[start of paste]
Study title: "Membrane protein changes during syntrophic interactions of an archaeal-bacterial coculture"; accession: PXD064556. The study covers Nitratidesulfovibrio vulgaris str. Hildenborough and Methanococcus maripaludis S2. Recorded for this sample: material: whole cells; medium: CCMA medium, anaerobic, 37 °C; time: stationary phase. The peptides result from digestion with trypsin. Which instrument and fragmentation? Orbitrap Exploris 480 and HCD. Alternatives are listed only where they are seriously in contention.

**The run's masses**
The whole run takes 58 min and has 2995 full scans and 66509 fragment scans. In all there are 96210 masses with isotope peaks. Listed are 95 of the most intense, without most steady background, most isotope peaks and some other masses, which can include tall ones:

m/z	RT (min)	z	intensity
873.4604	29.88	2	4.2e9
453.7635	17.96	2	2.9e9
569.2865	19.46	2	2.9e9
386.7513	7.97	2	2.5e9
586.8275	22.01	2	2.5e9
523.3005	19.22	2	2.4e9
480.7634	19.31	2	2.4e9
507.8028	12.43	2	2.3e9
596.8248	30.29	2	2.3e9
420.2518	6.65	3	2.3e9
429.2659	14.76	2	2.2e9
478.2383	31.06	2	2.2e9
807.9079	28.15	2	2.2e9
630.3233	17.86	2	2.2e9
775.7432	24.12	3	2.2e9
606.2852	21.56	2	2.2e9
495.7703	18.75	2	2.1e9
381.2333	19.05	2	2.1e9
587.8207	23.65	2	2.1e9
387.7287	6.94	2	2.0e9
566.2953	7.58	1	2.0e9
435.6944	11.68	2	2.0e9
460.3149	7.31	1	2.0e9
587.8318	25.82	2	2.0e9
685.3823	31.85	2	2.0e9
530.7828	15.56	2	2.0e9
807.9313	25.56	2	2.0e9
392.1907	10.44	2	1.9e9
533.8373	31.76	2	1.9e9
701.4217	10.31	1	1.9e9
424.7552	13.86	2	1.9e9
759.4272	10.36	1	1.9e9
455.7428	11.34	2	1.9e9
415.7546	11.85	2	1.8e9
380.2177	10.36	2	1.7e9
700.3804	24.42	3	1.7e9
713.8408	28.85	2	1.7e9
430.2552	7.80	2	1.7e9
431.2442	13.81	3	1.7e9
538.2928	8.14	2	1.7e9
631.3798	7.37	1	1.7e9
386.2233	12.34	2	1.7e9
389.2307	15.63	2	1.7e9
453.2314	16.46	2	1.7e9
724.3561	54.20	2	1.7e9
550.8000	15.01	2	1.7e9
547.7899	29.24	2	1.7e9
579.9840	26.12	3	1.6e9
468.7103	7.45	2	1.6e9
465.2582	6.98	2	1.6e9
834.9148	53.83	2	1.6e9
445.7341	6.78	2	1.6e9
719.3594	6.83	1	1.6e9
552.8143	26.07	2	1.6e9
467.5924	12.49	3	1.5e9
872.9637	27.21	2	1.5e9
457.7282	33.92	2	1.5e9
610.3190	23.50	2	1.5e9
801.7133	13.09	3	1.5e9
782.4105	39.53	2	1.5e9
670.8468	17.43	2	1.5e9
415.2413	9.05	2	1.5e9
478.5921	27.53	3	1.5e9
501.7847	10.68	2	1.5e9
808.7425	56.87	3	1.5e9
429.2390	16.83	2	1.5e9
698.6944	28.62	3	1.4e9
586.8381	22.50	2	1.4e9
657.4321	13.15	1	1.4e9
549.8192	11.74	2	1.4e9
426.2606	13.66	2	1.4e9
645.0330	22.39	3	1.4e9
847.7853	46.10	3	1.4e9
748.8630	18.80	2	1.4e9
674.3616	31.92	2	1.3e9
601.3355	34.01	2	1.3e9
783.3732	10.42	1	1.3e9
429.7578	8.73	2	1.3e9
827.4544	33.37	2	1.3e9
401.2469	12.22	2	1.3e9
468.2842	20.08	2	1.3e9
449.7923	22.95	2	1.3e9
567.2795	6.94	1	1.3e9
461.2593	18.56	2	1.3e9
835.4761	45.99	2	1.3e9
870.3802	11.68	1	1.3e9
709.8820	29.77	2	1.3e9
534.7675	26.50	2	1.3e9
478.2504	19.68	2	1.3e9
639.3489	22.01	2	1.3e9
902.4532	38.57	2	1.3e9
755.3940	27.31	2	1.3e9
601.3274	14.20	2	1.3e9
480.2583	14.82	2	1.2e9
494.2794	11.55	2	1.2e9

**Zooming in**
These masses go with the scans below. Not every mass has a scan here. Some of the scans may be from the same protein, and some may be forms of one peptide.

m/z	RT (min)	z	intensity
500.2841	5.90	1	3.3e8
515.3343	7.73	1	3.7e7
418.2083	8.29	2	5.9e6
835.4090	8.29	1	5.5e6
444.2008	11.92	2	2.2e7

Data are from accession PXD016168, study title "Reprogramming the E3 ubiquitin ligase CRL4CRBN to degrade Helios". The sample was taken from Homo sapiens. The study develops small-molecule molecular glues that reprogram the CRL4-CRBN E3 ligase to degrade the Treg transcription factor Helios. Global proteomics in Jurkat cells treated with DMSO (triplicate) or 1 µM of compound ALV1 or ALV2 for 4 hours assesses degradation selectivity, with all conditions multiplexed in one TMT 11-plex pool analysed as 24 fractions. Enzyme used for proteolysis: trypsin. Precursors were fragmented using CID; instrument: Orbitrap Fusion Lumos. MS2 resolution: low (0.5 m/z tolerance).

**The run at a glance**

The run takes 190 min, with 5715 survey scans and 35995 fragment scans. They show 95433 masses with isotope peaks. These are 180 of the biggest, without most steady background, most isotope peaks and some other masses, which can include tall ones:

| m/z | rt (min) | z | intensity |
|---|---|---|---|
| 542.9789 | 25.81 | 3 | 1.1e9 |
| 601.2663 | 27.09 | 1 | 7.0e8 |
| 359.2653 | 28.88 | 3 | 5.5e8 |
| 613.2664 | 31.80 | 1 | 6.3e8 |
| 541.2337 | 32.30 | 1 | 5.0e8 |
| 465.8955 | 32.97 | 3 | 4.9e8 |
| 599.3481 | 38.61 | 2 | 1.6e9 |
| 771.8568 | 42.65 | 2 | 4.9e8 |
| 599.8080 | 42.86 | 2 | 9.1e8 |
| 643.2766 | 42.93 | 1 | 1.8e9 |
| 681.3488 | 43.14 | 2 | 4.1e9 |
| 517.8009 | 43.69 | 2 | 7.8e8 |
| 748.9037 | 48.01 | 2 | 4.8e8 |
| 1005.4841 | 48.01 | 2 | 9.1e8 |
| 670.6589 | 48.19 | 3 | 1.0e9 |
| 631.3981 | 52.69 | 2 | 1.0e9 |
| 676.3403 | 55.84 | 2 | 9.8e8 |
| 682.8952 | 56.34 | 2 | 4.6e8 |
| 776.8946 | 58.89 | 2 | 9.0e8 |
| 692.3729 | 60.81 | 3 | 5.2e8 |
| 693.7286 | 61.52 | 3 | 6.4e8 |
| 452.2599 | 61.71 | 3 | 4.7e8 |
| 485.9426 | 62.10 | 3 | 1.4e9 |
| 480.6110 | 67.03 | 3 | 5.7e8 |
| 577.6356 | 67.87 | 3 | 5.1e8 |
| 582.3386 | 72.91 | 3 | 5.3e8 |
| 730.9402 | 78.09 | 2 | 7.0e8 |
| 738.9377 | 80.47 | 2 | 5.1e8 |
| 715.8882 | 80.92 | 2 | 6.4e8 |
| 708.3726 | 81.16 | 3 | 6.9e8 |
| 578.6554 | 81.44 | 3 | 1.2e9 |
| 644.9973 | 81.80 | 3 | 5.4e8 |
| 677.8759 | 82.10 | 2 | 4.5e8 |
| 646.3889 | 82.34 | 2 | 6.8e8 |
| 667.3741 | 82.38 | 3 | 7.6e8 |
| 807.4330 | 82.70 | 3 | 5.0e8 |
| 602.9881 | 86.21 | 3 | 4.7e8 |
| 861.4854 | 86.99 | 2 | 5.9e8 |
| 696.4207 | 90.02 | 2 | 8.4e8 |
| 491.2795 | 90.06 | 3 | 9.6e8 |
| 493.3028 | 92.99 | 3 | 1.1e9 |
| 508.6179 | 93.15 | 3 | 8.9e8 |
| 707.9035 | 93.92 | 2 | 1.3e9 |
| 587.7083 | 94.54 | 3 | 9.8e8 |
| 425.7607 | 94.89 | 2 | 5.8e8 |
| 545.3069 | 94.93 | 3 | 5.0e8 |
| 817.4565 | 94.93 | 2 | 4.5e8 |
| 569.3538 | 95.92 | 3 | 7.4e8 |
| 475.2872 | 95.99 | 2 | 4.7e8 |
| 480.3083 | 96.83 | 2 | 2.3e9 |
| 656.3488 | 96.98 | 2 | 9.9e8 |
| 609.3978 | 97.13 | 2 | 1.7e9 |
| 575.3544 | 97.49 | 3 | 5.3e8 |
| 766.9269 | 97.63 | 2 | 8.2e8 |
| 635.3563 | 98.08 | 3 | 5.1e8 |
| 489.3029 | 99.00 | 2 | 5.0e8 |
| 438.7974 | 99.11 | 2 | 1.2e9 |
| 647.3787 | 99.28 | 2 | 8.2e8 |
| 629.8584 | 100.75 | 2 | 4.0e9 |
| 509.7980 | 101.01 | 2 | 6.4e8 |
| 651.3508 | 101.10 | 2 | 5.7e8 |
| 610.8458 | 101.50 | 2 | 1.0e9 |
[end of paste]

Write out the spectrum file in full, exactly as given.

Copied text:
Study title: "Membrane protein changes during syntrophic interactions of an archaeal-bacterial coculture"; accession: PXD064556. The study covers Nitratidesulfovibrio vulgaris str. Hildenborough and Methanococcus maripaludis S2. Recorded for this sample: material: whole cells; medium: CCMA medium, anaerobic, 37 °C; time: stationary phase. The peptides result from digestion with trypsin. Which instrument and fragmentation? Orbitrap Exploris 480 and HCD. Alternatives are listed only where they are seriously in contention.

**The run's masses**
The whole run takes 58 min and has 2995 full scans and 66509 fragment scans. In all there are 96210 masses with isotope peaks. Listed are 95 of the most intense, without most steady background, most isotope peaks and some other masses, which can include tall ones:

m/z	RT (min)	z	intensity
873.4604	29.88	2	4.2e9
453.7635	17.96	2	2.9e9
569.2865	19.46	2	2.9e9
386.7513	7.97	2	2.5e9
586.8275	22.01	2	2.5e9
523.3005	19.22	2	2.4e9
480.7634	19.31	2	2.4e9
507.8028	12.43	2	2.3e9
596.8248	30.29	2	2.3e9
420.2518	6.65	3	2.3e9
429.2659	14.76	2	2.2e9
478.2383	31.06	2	2.2e9
807.9079	28.15	2	2.2e9
630.3233	17.86	2	2.2e9
775.7432	24.12	3	2.2e9
606.2852	21.56	2	2.2e9
495.7703	18.75	2	2.1e9
381.2333	19.05	2	2.1e9
587.8207	23.65	2	2.1e9
387.7287	6.94	2	2.0e9
566.2953	7.58	1	2.0e9
435.6944	11.68	2	2.0e9
460.3149	7.31	1	2.0e9
587.8318	25.82	2	2.0e9
685.3823	31.85	2	2.0e9
530.7828	15.56	2	2.0e9
807.9313	25.56	2	2.0e9
392.1907	10.44	2	1.9e9
533.8373	31.76	2	1.9e9
701.4217	10.31	1	1.9e9
424.7552	13.86	2	1.9e9
759.4272	10.36	1	1.9e9
455.7428	11.34	2	1.9e9
415.7546	11.85	2	1.8e9
380.2177	10.36	2	1.7e9
700.3804	24.42	3	1.7e9
713.8408	28.85	2	1.7e9
430.2552	7.80	2	1.7e9
431.2442	13.81	3	1.7e9
538.2928	8.14	2	1.7e9
631.3798	7.37	1	1.7e9
386.2233	12.34	2	1.7e9
389.2307	15.63	2	1.7e9
453.2314	16.46	2	1.7e9
724.3561	54.20	2	1.7e9
550.8000	15.01	2	1.7e9
547.7899	29.24	2	1.7e9
579.9840	26.12	3	1.6e9
468.7103	7.45	2	1.6e9
465.2582	6.98	2	1.6e9
834.9148	53.83	2	1.6e9
445.7341	6.78	2	1.6e9
719.3594	6.83	1	1.6e9
552.8143	26.07	2	1.6e9
467.5924	12.49	3	1.5e9
872.9637	27.21	2	1.5e9
457.7282	33.92	2	1.5e9
610.3190	23.50	2	1.5e9
801.7133	13.09	3	1.5e9
782.4105	39.53	2	1.5e9
670.8468	17.43	2	1.5e9
415.2413	9.05	2	1.5e9
478.5921	27.53	3	1.5e9
501.7847	10.68	2	1.5e9
808.7425	56.87	3	1.5e9
429.2390	16.83	2	1.5e9
698.6944	28.62	3	1.4e9
586.8381	22.50	2	1.4e9
657.4321	13.15	1	1.4e9
549.8192	11.74	2	1.4e9
426.2606	13.66	2	1.4e9
645.0330	22.39	3	1.4e9
847.7853	46.10	3	1.4e9
748.8630	18.80	2	1.4e9
674.3616	31.92	2	1.3e9
601.3355	34.01	2	1.3e9
783.3732	10.42	1	1.3e9
429.7578	8.73	2	1.3e9
827.4544	33.37	2	1.3e9
401.2469	12.22	2	1.3e9
468.2842	20.08	2	1.3e9
449.7923	22.95	2	1.3e9
567.2795	6.94	1	1.3e9
461.2593	18.56	2	1.3e9
835.4761	45.99	2	1.3e9
870.3802	11.68	1	1.3e9
709.8820	29.77	2	1.3e9
534.7675	26.50	2	1.3e9
478.2504	19.68	2	1.3e9
639.3489	22.01	2	1.3e9
902.4532	38.57	2	1.3e9
755.3940	27.31	2	1.3e9
601.3274	14.20	2	1.3e9
480.2583	14.82	2	1.2e9
494.2794	11.55	2	1.2e9

**Zooming in**
These masses go with the scans below. Not every mass has a scan here. Some of the scans may be from the same protein, and some may be forms of one peptide.

m/z	RT (min)	z	intensity
500.2841	5.90	1	3.3e8
515.3343	7.73	1	3.7e7
418.2083	8.29	2	5.9e6
835.4090	8.29	1	5.5e6
444.2008	11.92	2	2.2e7

Data are from accession PXD016168, study title "Reprogramming the E3 ubiquitin ligase CRL4CRBN to degrade Helios". The sample was taken from Homo sapiens. The study develops small-molecule molecular glues that reprogram the CRL4-CRBN E3 ligase to degrade the Treg transcription factor Helios. Global proteomics in Jurkat cells treated with DMSO (triplicate) or 1 µM of compound ALV1 or ALV2 for 4 hours assesses degradation selectivity, with all conditions multiplexed in one TMT 11-plex pool analysed as 24 fractions. Enzyme used for proteolysis: trypsin. Precursors were fragmented using CID; instrument: Orbitrap Fusion Lumos. MS2 resolution: low (0.5 m/z tolerance).

**The run at a glance**

The run takes 190 min, with 5715 survey scans and 35995 fragment scans. They show 95433 masses with isotope peaks. These are 180 of the biggest, without most steady background, most isotope peaks and some other masses, which can include tall ones:

| m/z | rt (min) | z | intensity |
|---|---|---|---|
| 542.9789 | 25.81 | 3 | 1.1e9 |
| 601.2663 | 27.09 | 1 | 7.0e8 |
| 359.2653 | 28.88 | 3 | 5.5e8 |
| 613.2664 | 31.80 | 1 | 6.3e8 |
| 541.2337 | 32.30 | 1 | 5.0e8 |
| 465.8955 | 32.97 | 3 | 4.9e8 |
| 599.3481 | 38.61 | 2 | 1.6e9 |
| 771.8568 | 42.65 | 2 | 4.9e8 |
| 599.8080 | 42.86 | 2 | 9.1e8 |
| 643.2766 | 42.93 | 1 | 1.8e9 |
| 681.3488 | 43.14 | 2 | 4.1e9 |
| 517.8009 | 43.69 | 2 | 7.8e8 |
| 748.9037 | 48.01 | 2 | 4.8e8 |
| 1005.4841 | 48.01 | 2 | 9.1e8 |
| 670.6589 | 48.19 | 3 | 1.0e9 |
| 631.3981 | 52.69 | 2 | 1.0e9 |
| 676.3403 | 55.84 | 2 | 9.8e8 |
| 682.8952 | 56.34 | 2 | 4.6e8 |
| 776.8946 | 58.89 | 2 | 9.0e8 |
| 692.3729 | 60.81 | 3 | 5.2e8 |
| 693.7286 | 61.52 | 3 | 6.4e8 |
| 452.2599 | 61.71 | 3 | 4.7e8 |
| 485.9426 | 62.10 | 3 | 1.4e9 |
| 480.6110 | 67.03 | 3 | 5.7e8 |
| 577.6356 | 67.87 | 3 | 5.1e8 |
| 582.3386 | 72.91 | 3 | 5.3e8 |
| 730.9402 | 78.09 | 2 | 7.0e8 |
| 738.9377 | 80.47 | 2 | 5.1e8 |
| 715.8882 | 80.92 | 2 | 6.4e8 |
| 708.3726 | 81.16 | 3 | 6.9e8 |
| 578.6554 | 81.44 | 3 | 1.2e9 |
| 644.9973 | 81.80 | 3 | 5.4e8 |
| 677.8759 | 82.10 | 2 | 4.5e8 |
| 646.3889 | 82.34 | 2 | 6.8e8 |
| 667.3741 | 82.38 | 3 | 7.6e8 |
| 807.4330 | 82.70 | 3 | 5.0e8 |
| 602.9881 | 86.21 | 3 | 4.7e8 |
| 861.4854 | 86.99 | 2 | 5.9e8 |
| 696.4207 | 90.02 | 2 | 8.4e8 |
| 491.2795 | 90.06 | 3 | 9.6e8 |
| 493.3028 | 92.99 | 3 | 1.1e9 |
| 508.6179 | 93.15 | 3 | 8.9e8 |
| 707.9035 | 93.92 | 2 | 1.3e9 |
| 587.7083 | 94.54 | 3 | 9.8e8 |
| 425.7607 | 94.89 | 2 | 5.8e8 |
| 545.3069 | 94.93 | 3 | 5.0e8 |
| 817.4565 | 94.93 | 2 | 4.5e8 |
| 569.3538 | 95.92 | 3 | 7.4e8 |
| 475.2872 | 95.99 | 2 | 4.7e8 |
| 480.3083 | 96.83 | 2 | 2.3e9 |
| 656.3488 | 96.98 | 2 | 9.9e8 |
| 609.3978 | 97.13 | 2 | 1.7e9 |
| 575.3544 | 97.49 | 3 | 5.3e8 |
| 766.9269 | 97.63 | 2 | 8.2e8 |
| 635.3563 | 98.08 | 3 | 5.1e8 |
| 489.3029 | 99.00 | 2 | 5.0e8 |
| 438.7974 | 99.11 | 2 | 1.2e9 |
| 647.3787 | 99.28 | 2 | 8.2e8 |
| 629.8584 | 100.75 | 2 | 4.0e9 |
| 509.7980 | 101.01 | 2 | 6.4e8 |
| 651.3508 | 101.10 | 2 | 5.7e8 |
| 610.8458 | 101.50 | 2 | 1.0e9 |